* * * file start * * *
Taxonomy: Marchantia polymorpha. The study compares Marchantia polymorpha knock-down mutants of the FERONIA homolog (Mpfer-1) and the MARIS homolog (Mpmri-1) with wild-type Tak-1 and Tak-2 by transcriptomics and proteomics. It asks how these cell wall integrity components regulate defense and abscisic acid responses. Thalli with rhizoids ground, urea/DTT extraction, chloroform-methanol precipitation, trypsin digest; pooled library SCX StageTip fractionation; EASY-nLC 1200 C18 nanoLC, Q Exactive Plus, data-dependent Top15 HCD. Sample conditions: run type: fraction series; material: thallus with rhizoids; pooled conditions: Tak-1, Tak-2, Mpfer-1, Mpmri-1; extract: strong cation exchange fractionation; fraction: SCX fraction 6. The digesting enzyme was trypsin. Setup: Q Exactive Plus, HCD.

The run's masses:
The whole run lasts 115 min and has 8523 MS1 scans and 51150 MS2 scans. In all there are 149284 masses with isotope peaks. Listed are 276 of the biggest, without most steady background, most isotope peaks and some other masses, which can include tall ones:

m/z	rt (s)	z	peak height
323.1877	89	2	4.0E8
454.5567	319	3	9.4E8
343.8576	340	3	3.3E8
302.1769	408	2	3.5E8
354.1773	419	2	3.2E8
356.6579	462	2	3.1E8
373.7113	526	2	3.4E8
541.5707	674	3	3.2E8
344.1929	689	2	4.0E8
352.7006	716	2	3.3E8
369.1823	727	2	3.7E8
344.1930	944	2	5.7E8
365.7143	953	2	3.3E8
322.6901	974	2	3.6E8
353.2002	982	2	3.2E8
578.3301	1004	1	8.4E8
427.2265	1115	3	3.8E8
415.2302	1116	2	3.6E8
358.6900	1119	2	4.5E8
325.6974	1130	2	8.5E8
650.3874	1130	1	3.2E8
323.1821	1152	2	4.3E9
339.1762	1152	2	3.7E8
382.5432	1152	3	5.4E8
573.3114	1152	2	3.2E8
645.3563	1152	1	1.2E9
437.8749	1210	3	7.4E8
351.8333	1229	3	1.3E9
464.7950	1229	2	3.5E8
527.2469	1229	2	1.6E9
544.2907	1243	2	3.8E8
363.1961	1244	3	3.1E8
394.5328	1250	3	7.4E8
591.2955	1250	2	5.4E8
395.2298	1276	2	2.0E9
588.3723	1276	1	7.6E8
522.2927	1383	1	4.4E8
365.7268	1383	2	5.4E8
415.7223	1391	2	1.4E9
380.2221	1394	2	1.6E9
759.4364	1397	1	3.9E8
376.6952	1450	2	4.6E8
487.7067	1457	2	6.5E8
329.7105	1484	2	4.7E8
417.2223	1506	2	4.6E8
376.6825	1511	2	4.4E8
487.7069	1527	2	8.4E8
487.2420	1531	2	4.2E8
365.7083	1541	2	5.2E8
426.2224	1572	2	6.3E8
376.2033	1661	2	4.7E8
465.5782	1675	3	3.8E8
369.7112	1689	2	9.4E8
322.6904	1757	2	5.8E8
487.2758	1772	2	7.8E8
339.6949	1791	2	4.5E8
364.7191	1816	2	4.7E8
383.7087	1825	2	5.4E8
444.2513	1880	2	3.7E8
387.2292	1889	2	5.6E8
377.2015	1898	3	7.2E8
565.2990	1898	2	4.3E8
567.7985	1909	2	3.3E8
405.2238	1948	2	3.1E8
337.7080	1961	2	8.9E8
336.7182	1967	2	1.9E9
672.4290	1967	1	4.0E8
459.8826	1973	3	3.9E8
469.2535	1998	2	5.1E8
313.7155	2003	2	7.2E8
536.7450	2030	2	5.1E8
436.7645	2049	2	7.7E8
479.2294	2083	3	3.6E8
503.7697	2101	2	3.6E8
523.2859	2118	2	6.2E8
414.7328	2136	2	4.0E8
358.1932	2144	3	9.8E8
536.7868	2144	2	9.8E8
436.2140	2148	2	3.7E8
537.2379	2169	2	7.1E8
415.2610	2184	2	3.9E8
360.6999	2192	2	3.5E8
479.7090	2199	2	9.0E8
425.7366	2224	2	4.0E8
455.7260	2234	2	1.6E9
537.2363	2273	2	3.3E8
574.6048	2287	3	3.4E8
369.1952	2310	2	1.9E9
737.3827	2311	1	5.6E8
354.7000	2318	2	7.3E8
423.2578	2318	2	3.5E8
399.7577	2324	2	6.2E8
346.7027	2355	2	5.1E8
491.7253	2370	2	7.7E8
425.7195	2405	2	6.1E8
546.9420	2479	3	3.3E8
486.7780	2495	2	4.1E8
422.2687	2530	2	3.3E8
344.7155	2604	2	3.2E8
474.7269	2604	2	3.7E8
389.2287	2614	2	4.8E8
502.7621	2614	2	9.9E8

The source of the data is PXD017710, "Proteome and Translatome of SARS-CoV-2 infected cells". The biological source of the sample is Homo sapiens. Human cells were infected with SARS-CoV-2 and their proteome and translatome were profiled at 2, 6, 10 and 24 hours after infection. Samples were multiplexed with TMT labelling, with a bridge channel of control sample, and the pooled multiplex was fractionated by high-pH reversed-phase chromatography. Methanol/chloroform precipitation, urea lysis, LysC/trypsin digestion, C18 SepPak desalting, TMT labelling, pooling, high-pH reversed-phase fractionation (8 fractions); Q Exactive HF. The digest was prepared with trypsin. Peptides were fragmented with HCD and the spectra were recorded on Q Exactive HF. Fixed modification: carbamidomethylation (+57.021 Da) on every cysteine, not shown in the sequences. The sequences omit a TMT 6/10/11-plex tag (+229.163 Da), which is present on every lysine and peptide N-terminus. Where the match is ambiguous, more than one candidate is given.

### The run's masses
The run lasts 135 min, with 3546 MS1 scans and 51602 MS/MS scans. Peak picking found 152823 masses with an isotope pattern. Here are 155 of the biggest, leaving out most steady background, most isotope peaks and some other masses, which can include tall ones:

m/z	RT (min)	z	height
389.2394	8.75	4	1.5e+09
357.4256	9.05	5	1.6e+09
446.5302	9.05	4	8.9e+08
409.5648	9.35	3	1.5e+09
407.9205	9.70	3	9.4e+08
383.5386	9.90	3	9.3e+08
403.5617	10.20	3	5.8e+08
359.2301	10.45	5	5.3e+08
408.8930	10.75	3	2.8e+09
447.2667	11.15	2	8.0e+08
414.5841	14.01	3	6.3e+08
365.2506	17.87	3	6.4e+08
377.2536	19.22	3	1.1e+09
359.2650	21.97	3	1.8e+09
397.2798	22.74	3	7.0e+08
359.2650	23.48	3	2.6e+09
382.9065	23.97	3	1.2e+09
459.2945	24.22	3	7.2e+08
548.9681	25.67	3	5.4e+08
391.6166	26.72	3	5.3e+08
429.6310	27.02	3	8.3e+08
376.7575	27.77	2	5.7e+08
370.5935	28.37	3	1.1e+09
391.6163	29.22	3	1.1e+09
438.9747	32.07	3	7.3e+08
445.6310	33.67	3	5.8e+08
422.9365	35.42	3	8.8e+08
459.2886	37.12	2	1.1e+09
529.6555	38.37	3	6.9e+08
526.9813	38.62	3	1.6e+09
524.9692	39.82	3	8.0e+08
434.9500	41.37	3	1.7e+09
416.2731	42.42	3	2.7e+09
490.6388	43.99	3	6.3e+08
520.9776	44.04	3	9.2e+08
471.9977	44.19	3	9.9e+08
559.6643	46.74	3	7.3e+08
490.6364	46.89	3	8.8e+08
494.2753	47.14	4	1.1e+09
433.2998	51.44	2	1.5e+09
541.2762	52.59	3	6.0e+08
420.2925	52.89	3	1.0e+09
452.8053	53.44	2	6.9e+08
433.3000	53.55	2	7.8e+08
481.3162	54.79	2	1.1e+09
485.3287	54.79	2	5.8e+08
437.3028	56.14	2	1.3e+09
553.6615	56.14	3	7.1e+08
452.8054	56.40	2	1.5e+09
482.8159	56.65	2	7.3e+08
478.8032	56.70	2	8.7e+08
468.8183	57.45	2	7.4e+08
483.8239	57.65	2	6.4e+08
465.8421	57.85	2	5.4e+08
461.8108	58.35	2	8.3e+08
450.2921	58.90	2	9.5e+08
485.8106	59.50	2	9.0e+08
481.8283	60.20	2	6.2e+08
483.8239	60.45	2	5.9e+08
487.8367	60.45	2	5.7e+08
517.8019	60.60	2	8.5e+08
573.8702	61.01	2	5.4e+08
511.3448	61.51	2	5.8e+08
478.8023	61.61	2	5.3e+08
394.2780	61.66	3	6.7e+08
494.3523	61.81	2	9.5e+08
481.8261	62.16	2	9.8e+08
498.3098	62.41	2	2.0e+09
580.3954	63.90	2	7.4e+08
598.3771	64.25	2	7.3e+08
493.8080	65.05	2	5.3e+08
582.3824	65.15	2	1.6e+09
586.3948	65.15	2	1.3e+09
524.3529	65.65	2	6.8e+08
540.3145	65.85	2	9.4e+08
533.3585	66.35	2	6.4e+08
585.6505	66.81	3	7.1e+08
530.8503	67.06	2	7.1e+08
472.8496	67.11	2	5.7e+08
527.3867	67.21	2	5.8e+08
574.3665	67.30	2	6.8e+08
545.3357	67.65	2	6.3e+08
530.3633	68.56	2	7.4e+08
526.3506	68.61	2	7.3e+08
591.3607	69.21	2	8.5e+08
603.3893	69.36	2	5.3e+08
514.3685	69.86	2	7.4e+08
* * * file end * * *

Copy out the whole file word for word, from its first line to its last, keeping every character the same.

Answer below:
Taxonomy: Marchantia polymorpha. The study compares Marchantia polymorpha knock-down mutants of the FERONIA homolog (Mpfer-1) and the MARIS homolog (Mpmri-1) with wild-type Tak-1 and Tak-2 by transcriptomics and proteomics. It asks how these cell wall integrity components regulate defense and abscisic acid responses. Thalli with rhizoids ground, urea/DTT extraction, chloroform-methanol precipitation, trypsin digest; pooled library SCX StageTip fractionation; EASY-nLC 1200 C18 nanoLC, Q Exactive Plus, data-dependent Top15 HCD. Sample conditions: run type: fraction series; material: thallus with rhizoids; pooled conditions: Tak-1, Tak-2, Mpfer-1, Mpmri-1; extract: strong cation exchange fractionation; fraction: SCX fraction 6. The digesting enzyme was trypsin. Setup: Q Exactive Plus, HCD.

The run's masses:
The whole run lasts 115 min and has 8523 MS1 scans and 51150 MS2 scans. In all there are 149284 masses with isotope peaks. Listed are 276 of the biggest, without most steady background, most isotope peaks and some other masses, which can include tall ones:

m/z	rt (s)	z	peak height
323.1877	89	2	4.0E8
454.5567	319	3	9.4E8
343.8576	340	3	3.3E8
302.1769	408	2	3.5E8
354.1773	419	2	3.2E8
356.6579	462	2	3.1E8
373.7113	526	2	3.4E8
541.5707	674	3	3.2E8
344.1929	689	2	4.0E8
352.7006	716	2	3.3E8
369.1823	727	2	3.7E8
344.1930	944	2	5.7E8
365.7143	953	2	3.3E8
322.6901	974	2	3.6E8
353.2002	982	2	3.2E8
578.3301	1004	1	8.4E8
427.2265	1115	3	3.8E8
415.2302	1116	2	3.6E8
358.6900	1119	2	4.5E8
325.6974	1130	2	8.5E8
650.3874	1130	1	3.2E8
323.1821	1152	2	4.3E9
339.1762	1152	2	3.7E8
382.5432	1152	3	5.4E8
573.3114	1152	2	3.2E8
645.3563	1152	1	1.2E9
437.8749	1210	3	7.4E8
351.8333	1229	3	1.3E9
464.7950	1229	2	3.5E8
527.2469	1229	2	1.6E9
544.2907	1243	2	3.8E8
363.1961	1244	3	3.1E8
394.5328	1250	3	7.4E8
591.2955	1250	2	5.4E8
395.2298	1276	2	2.0E9
588.3723	1276	1	7.6E8
522.2927	1383	1	4.4E8
365.7268	1383	2	5.4E8
415.7223	1391	2	1.4E9
380.2221	1394	2	1.6E9
759.4364	1397	1	3.9E8
376.6952	1450	2	4.6E8
487.7067	1457	2	6.5E8
329.7105	1484	2	4.7E8
417.2223	1506	2	4.6E8
376.6825	1511	2	4.4E8
487.7069	1527	2	8.4E8
487.2420	1531	2	4.2E8
365.7083	1541	2	5.2E8
426.2224	1572	2	6.3E8
376.2033	1661	2	4.7E8
465.5782	1675	3	3.8E8
369.7112	1689	2	9.4E8
322.6904	1757	2	5.8E8
487.2758	1772	2	7.8E8
339.6949	1791	2	4.5E8
364.7191	1816	2	4.7E8
383.7087	1825	2	5.4E8
444.2513	1880	2	3.7E8
387.2292	1889	2	5.6E8
377.2015	1898	3	7.2E8
565.2990	1898	2	4.3E8
567.7985	1909	2	3.3E8
405.2238	1948	2	3.1E8
337.7080	1961	2	8.9E8
336.7182	1967	2	1.9E9
672.4290	1967	1	4.0E8
459.8826	1973	3	3.9E8
469.2535	1998	2	5.1E8
313.7155	2003	2	7.2E8
536.7450	2030	2	5.1E8
436.7645	2049	2	7.7E8
479.2294	2083	3	3.6E8
503.7697	2101	2	3.6E8
523.2859	2118	2	6.2E8
414.7328	2136	2	4.0E8
358.1932	2144	3	9.8E8
536.7868	2144	2	9.8E8
436.2140	2148	2	3.7E8
537.2379	2169	2	7.1E8
415.2610	2184	2	3.9E8
360.6999	2192	2	3.5E8
479.7090	2199	2	9.0E8
425.7366	2224	2	4.0E8
455.7260	2234	2	1.6E9
537.2363	2273	2	3.3E8
574.6048	2287	3	3.4E8
369.1952	2310	2	1.9E9
737.3827	2311	1	5.6E8
354.7000	2318	2	7.3E8
423.2578	2318	2	3.5E8
399.7577	2324	2	6.2E8
346.7027	2355	2	5.1E8
491.7253	2370	2	7.7E8
425.7195	2405	2	6.1E8
546.9420	2479	3	3.3E8
486.7780	2495	2	4.1E8
422.2687	2530	2	3.3E8
344.7155	2604	2	3.2E8
474.7269	2604	2	3.7E8
389.2287	2614	2	4.8E8
502.7621	2614	2	9.9E8

The source of the data is PXD017710, "Proteome and Translatome of SARS-CoV-2 infected cells". The biological source of the sample is Homo sapiens. Human cells were infected with SARS-CoV-2 and their proteome and translatome were profiled at 2, 6, 10 and 24 hours after infection. Samples were multiplexed with TMT labelling, with a bridge channel of control sample, and the pooled multiplex was fractionated by high-pH reversed-phase chromatography. Methanol/chloroform precipitation, urea lysis, LysC/trypsin digestion, C18 SepPak desalting, TMT labelling, pooling, high-pH reversed-phase fractionation (8 fractions); Q Exactive HF. The digest was prepared with trypsin. Peptides were fragmented with HCD and the spectra were recorded on Q Exactive HF. Fixed modification: carbamidomethylation (+57.021 Da) on every cysteine, not shown in the sequences. The sequences omit a TMT 6/10/11-plex tag (+229.163 Da), which is present on every lysine and peptide N-terminus. Where the match is ambiguous, more than one candidate is given.

### The run's masses
The run lasts 135 min, with 3546 MS1 scans and 51602 MS/MS scans. Peak picking found 152823 masses with an isotope pattern. Here are 155 of the biggest, leaving out most steady background, most isotope peaks and some other masses, which can include tall ones:

m/z	RT (min)	z	height
389.2394	8.75	4	1.5e+09
357.4256	9.05	5	1.6e+09
446.5302	9.05	4	8.9e+08
409.5648	9.35	3	1.5e+09
407.9205	9.70	3	9.4e+08
383.5386	9.90	3	9.3e+08
403.5617	10.20	3	5.8e+08
359.2301	10.45	5	5.3e+08
408.8930	10.75	3	2.8e+09
447.2667	11.15	2	8.0e+08
414.5841	14.01	3	6.3e+08
365.2506	17.87	3	6.4e+08
377.2536	19.22	3	1.1e+09
359.2650	21.97	3	1.8e+09
397.2798	22.74	3	7.0e+08
359.2650	23.48	3	2.6e+09
382.9065	23.97	3	1.2e+09
459.2945	24.22	3	7.2e+08
548.9681	25.67	3	5.4e+08
391.6166	26.72	3	5.3e+08
429.6310	27.02	3	8.3e+08
376.7575	27.77	2	5.7e+08
370.5935	28.37	3	1.1e+09
391.6163	29.22	3	1.1e+09
438.9747	32.07	3	7.3e+08
445.6310	33.67	3	5.8e+08
422.9365	35.42	3	8.8e+08
459.2886	37.12	2	1.1e+09
529.6555	38.37	3	6.9e+08
526.9813	38.62	3	1.6e+09
524.9692	39.82	3	8.0e+08
434.9500	41.37	3	1.7e+09
416.2731	42.42	3	2.7e+09
490.6388	43.99	3	6.3e+08
520.9776	44.04	3	9.2e+08
471.9977	44.19	3	9.9e+08
559.6643	46.74	3	7.3e+08
490.6364	46.89	3	8.8e+08
494.2753	47.14	4	1.1e+09
433.2998	51.44	2	1.5e+09
541.2762	52.59	3	6.0e+08
420.2925	52.89	3	1.0e+09
452.8053	53.44	2	6.9e+08
433.3000	53.55	2	7.8e+08
481.3162	54.79	2	1.1e+09
485.3287	54.79	2	5.8e+08
437.3028	56.14	2	1.3e+09
553.6615	56.14	3	7.1e+08
452.8054	56.40	2	1.5e+09
482.8159	56.65	2	7.3e+08
478.8032	56.70	2	8.7e+08
468.8183	57.45	2	7.4e+08
483.8239	57.65	2	6.4e+08
465.8421	57.85	2	5.4e+08
461.8108	58.35	2	8.3e+08
450.2921	58.90	2	9.5e+08
485.8106	59.50	2	9.0e+08
481.8283	60.20	2	6.2e+08
483.8239	60.45	2	5.9e+08
487.8367	60.45	2	5.7e+08
517.8019	60.60	2	8.5e+08
573.8702	61.01	2	5.4e+08
511.3448	61.51	2	5.8e+08
478.8023	61.61	2	5.3e+08
394.2780	61.66	3	6.7e+08
494.3523	61.81	2	9.5e+08
481.8261	62.16	2	9.8e+08
498.3098	62.41	2	2.0e+09
580.3954	63.90	2	7.4e+08
598.3771	64.25	2	7.3e+08
493.8080	65.05	2	5.3e+08
582.3824	65.15	2	1.6e+09
586.3948	65.15	2	1.3e+09
524.3529	65.65	2	6.8e+08
540.3145	65.85	2	9.4e+08
533.3585	66.35	2	6.4e+08
585.6505	66.81	3	7.1e+08
530.8503	67.06	2	7.1e+08
472.8496	67.11	2	5.7e+08
527.3867	67.21	2	5.8e+08
574.3665	67.30	2	6.8e+08
545.3357	67.65	2	6.3e+08
530.3633	68.56	2	7.4e+08
526.3506	68.61	2	7.3e+08
591.3607	69.21	2	8.5e+08
603.3893	69.36	2	5.3e+08
514.3685	69.86	2	7.4e+08